US 8003235 B2
The invention relates to a coated glass pane with a low-e and/or solar control coating comprising at least one layer sequence which comprises at least the following transparent layers:
1. Coated glass pane with a low-e and/or solar control coating comprising at least one layer sequence which comprises at least the following transparent layers:
a lower anti-reflection layer;
an IR-reflecting layer;
an upper anti-reflection layer; and
at least one of the anti-reflection layers comprising at least one compound layer containing a mixture of ZnO and at least one of an (oxy)nitride of Si and an (oxy)nitride of Al.
2. Coated glass pane according to
3. Coated glass pane according to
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20. Coated glass pane according to
21. Coated glass pane according to
22. Coated glass pane according to
23. Coated glass pane according to any of
24. Heat treated coated glass pane with a solar control and/or low-e coating according to
25. Laminated glass pane comprising at least one heat treated coated glass pane according to
26. Coated glass pane according to
27. Coated glass pane according to
28. Process for the production of a heat treated coated glass pane wherein a coated glass pane according to
29. Coated glass pane according to
30. Coated glass pane according to
31. Coated glass pane according to
32. Coated glass pane according to
33. Coated glass pane according to any of
34. Heat treated coated glass pane with a solar control and/or low-e coating according to
35. Coated glass pane according to
36. Coated glass pane according to
The invention relates to coated glass panes with a low-e and/or solar control coating. Such visibly transparent coatings are well known in the art and generally comprise at least one IR-reflecting layer which is embedded between transparent lower and upper dielectric anti-reflection layers.
There is an increasing need for such coated glass panes being heat treatable. Heat treated glass panes which are toughened to impart safety properties and/or are bent are required for a large number of areas of application, e.g. for architectural or motor vehicle glazings. It is known that for thermally toughening and/or bending glass panes it is necessary to process the glass panes by a heat treatment at temperatures near or above the softening point of the glass used and then either to toughen them by rapid cooling or to bend them with the aid of bending means. The relevant temperature range for standard float glass of the soda lime silica type is typically about 580-690° C., the glass panes being kept in this temperature range for up to several minutes before initiating the actual toughening and/or bending process.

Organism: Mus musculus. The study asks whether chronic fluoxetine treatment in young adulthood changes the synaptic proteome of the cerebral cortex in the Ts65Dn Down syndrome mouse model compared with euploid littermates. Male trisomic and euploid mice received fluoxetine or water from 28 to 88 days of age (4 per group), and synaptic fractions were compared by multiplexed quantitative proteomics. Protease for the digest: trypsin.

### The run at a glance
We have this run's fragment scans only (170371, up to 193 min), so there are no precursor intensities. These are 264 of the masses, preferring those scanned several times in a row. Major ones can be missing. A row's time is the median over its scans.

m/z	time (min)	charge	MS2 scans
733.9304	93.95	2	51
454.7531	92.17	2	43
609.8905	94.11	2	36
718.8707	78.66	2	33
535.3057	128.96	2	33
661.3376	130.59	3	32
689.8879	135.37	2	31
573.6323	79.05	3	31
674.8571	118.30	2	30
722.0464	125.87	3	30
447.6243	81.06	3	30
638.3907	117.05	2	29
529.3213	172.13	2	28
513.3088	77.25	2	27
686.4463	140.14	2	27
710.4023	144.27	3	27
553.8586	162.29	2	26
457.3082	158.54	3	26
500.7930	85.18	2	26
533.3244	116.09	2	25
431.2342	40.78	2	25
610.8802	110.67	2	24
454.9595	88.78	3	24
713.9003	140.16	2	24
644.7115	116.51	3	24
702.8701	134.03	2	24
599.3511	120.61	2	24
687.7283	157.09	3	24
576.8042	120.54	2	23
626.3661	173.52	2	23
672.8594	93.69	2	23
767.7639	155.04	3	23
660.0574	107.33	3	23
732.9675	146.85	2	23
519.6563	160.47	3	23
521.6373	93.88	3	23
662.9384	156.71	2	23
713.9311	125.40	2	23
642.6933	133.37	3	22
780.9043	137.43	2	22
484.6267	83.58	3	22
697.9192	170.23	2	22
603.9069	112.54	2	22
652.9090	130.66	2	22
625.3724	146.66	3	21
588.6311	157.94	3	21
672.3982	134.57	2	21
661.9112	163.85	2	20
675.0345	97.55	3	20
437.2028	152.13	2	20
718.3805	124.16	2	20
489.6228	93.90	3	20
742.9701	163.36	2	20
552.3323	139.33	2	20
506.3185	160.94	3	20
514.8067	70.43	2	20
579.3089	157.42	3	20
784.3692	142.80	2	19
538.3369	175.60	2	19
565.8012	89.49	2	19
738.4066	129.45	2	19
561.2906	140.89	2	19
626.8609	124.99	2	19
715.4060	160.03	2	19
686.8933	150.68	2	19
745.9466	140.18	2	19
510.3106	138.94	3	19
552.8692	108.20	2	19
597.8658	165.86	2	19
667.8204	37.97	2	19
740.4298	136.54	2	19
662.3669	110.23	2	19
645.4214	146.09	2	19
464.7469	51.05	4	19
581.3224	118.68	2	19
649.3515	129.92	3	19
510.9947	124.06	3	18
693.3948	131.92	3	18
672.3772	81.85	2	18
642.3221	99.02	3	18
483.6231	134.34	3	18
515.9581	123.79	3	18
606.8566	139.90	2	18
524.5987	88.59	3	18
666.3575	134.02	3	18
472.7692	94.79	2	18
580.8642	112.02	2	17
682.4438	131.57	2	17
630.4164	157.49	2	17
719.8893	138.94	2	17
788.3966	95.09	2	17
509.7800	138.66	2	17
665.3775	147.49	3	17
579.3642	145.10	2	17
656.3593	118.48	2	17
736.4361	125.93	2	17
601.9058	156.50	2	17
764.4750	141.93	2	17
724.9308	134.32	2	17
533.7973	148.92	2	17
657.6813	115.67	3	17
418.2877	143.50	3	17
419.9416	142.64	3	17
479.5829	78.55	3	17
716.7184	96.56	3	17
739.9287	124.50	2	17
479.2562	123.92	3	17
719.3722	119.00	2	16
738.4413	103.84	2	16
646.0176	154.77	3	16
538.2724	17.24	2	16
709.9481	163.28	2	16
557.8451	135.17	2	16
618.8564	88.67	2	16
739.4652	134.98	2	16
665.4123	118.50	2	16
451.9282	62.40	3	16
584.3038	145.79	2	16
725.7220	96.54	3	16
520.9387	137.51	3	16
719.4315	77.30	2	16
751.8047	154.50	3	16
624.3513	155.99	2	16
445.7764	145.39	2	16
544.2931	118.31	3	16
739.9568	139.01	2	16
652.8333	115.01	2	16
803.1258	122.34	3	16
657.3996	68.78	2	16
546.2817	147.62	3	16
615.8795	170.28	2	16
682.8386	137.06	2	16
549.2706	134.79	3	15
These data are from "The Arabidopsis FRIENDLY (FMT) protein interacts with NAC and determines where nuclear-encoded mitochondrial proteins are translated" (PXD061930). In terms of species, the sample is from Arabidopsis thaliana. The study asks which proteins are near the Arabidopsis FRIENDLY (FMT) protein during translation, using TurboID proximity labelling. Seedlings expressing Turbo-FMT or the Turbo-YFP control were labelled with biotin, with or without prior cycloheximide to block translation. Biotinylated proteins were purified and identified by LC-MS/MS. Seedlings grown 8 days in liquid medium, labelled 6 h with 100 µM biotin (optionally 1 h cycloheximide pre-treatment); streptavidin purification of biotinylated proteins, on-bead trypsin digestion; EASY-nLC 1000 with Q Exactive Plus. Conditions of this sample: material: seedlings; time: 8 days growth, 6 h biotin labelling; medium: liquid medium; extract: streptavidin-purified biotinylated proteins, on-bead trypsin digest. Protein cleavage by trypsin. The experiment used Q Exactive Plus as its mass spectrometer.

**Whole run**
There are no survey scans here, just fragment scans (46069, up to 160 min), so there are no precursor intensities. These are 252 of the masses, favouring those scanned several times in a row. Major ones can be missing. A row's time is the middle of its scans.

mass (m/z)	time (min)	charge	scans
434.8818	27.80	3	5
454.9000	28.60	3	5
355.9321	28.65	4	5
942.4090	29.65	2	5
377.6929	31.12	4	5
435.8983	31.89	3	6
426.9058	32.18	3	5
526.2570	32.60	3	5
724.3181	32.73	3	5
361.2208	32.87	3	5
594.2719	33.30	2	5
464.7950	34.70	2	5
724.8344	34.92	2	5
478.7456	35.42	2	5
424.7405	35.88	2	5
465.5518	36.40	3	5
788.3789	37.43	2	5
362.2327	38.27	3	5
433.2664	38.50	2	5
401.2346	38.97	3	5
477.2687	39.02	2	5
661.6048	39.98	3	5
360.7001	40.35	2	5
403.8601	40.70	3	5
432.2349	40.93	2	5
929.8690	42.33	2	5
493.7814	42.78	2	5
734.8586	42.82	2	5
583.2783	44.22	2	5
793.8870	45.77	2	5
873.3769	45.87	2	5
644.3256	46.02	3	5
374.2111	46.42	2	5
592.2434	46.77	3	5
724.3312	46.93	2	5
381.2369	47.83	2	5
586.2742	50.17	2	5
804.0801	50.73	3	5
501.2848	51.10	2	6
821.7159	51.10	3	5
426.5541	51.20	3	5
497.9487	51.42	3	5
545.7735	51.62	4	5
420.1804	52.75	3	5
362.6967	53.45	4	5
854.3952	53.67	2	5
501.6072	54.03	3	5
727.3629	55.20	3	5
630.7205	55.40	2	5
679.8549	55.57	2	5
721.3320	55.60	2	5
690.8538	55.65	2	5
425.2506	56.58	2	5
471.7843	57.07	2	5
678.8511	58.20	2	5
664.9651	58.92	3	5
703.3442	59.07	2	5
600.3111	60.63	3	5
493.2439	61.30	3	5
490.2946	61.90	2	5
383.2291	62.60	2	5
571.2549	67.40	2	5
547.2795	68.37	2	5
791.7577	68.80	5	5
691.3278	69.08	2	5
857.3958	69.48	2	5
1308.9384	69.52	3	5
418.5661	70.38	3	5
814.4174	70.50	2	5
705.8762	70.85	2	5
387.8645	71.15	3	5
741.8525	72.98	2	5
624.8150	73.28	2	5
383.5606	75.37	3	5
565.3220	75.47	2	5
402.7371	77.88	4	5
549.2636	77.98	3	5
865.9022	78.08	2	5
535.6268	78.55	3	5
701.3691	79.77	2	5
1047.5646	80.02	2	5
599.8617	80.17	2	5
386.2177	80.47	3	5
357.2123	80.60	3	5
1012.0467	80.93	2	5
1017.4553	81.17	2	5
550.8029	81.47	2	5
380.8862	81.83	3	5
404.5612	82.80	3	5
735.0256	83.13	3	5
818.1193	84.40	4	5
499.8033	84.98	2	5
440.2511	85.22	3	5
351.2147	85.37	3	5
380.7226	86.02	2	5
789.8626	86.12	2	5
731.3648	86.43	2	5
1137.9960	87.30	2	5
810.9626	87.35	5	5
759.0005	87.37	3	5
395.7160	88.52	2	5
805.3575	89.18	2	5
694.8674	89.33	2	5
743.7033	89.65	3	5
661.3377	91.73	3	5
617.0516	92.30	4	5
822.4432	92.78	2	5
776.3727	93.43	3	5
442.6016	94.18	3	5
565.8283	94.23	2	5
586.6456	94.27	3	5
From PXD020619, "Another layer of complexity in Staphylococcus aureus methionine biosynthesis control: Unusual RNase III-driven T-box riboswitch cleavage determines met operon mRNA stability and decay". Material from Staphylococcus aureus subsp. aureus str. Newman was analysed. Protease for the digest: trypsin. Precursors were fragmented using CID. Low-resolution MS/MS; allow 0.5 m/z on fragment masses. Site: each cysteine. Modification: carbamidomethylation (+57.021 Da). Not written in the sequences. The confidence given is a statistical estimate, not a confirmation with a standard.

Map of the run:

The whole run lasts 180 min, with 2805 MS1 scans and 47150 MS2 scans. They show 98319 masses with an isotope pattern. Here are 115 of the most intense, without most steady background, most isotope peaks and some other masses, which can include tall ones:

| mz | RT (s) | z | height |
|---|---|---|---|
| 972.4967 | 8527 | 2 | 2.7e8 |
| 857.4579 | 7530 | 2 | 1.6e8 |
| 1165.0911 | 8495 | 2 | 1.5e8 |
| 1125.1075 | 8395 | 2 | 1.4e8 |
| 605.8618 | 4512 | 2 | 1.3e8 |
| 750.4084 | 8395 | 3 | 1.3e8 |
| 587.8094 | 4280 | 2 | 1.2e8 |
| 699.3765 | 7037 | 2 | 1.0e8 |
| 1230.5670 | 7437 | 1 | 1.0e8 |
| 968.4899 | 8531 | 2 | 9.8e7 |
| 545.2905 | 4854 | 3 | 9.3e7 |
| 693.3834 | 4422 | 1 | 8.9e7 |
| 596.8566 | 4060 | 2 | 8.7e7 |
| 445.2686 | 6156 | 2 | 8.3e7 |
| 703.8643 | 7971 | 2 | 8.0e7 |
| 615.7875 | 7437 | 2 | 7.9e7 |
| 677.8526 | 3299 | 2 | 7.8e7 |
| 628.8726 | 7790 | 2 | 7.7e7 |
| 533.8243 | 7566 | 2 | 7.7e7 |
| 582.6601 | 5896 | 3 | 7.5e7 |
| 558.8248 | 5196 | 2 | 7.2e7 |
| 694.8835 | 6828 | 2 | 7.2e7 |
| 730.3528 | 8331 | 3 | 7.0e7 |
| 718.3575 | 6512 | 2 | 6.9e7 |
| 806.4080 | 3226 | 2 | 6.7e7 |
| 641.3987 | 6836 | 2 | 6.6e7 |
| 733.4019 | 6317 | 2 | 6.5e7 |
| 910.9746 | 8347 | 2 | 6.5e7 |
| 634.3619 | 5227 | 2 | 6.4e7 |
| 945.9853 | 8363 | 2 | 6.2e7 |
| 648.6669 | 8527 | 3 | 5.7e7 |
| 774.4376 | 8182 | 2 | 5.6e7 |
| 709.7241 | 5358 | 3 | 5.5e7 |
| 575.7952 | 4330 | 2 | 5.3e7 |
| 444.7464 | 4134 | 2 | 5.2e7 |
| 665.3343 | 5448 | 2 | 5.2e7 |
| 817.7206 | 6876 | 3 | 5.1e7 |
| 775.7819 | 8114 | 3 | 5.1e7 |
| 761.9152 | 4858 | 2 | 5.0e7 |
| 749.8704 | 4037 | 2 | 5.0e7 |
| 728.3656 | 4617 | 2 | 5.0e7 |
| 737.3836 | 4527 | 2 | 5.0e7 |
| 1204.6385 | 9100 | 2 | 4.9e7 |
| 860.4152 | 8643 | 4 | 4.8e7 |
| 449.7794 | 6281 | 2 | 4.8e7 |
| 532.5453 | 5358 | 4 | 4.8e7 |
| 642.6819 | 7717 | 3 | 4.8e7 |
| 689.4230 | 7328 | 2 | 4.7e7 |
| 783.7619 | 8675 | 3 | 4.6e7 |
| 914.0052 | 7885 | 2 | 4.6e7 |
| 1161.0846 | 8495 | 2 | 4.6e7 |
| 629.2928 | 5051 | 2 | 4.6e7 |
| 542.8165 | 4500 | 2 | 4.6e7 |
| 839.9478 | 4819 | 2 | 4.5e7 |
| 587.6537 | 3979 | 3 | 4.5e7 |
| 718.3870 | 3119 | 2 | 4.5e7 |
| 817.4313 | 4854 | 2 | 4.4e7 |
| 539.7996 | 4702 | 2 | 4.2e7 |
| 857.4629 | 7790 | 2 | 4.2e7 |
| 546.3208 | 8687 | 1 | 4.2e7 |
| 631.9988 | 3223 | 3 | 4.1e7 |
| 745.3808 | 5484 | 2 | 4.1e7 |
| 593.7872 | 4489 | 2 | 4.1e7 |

The terms “heat treatment”, “heat treated” and “heat treatable” in the following description and in the claims refer to thermal bending and/or toughening processes such as mentioned before and to other thermal processes during which a coated glass pane reaches temperatures in the range of about 580-690° C. for a period of up to several minutes.
Difficulties can arise if these glass panes are provided with coatings, particularly with coatings comprising at least one silver-based IR-reflecting layer, e.g. to impart solar control and/or low-e properties to reduce the energy transfer through the coated glass pane in certain spectral regions. Such coatings are not of themselves heat treatable.
A number of proposals have been made in the past how to provide visibly transparent coatings with at least one IR-reflecting layer which can be applied to flat glass panes and subsequently be subjected to a heat treatment without damaging the coating and specifically the IR-reflecting layer. It has been particularly aimed at providing coatings which modify their optical properties only slightly during a heat treatment.
To achieve heat treatability of the coated glass pane the layers below and above the IR-reflecting layer(s) need to be carefully chosen. It is known to use layers which are able to protect the IR-reflecting layer(s) during the heat treatment, e.g. by providing a barrier or capturing/absorbing function for oxygen which diffuses through the coating to the IR-reflecting layer(s) and/or a barrier function against the diffusion of components of the coating or of the glass substrate, by stabilizing the IR-reflecting layer(s) against agglomeration or by other means.
Such functions may be provided by adding thin auxiliary layers to the coating such as disclosed in, e.g., EP 0 233 003 A1, EP 0 229 921 A1, EP 0 761 618 A1, EP 1 089 947 A1, EP 1 140 721 A1, EP 1 385 798 A1, to mention only some publications.
Other proposals to provide heat treatability of low-e and/or solar control coatings teach to choose carefully the materials for the anti-reflection layers such that they provide the functions mentioned before more or less by themselves. It has specifically been proposed to use (oxy)nitrides of silicon and/or aluminium or specified silicon compounds having a barrier function as anti-reflection layers or at least as their major parts (for example EP 0 718 250 B1), (oxy)nitrides here and in the following encompassing both oxynitrides and essentially oxygen-free nitrides.
It has furthermore been proposed to use Zn—Sn oxide (e.g. zinc stannate) for the anti-reflection layers of heat treatable coatings, see for example EP 1 140 721 B1, WO 00/76930 A1, EP 0 275 474 B 1.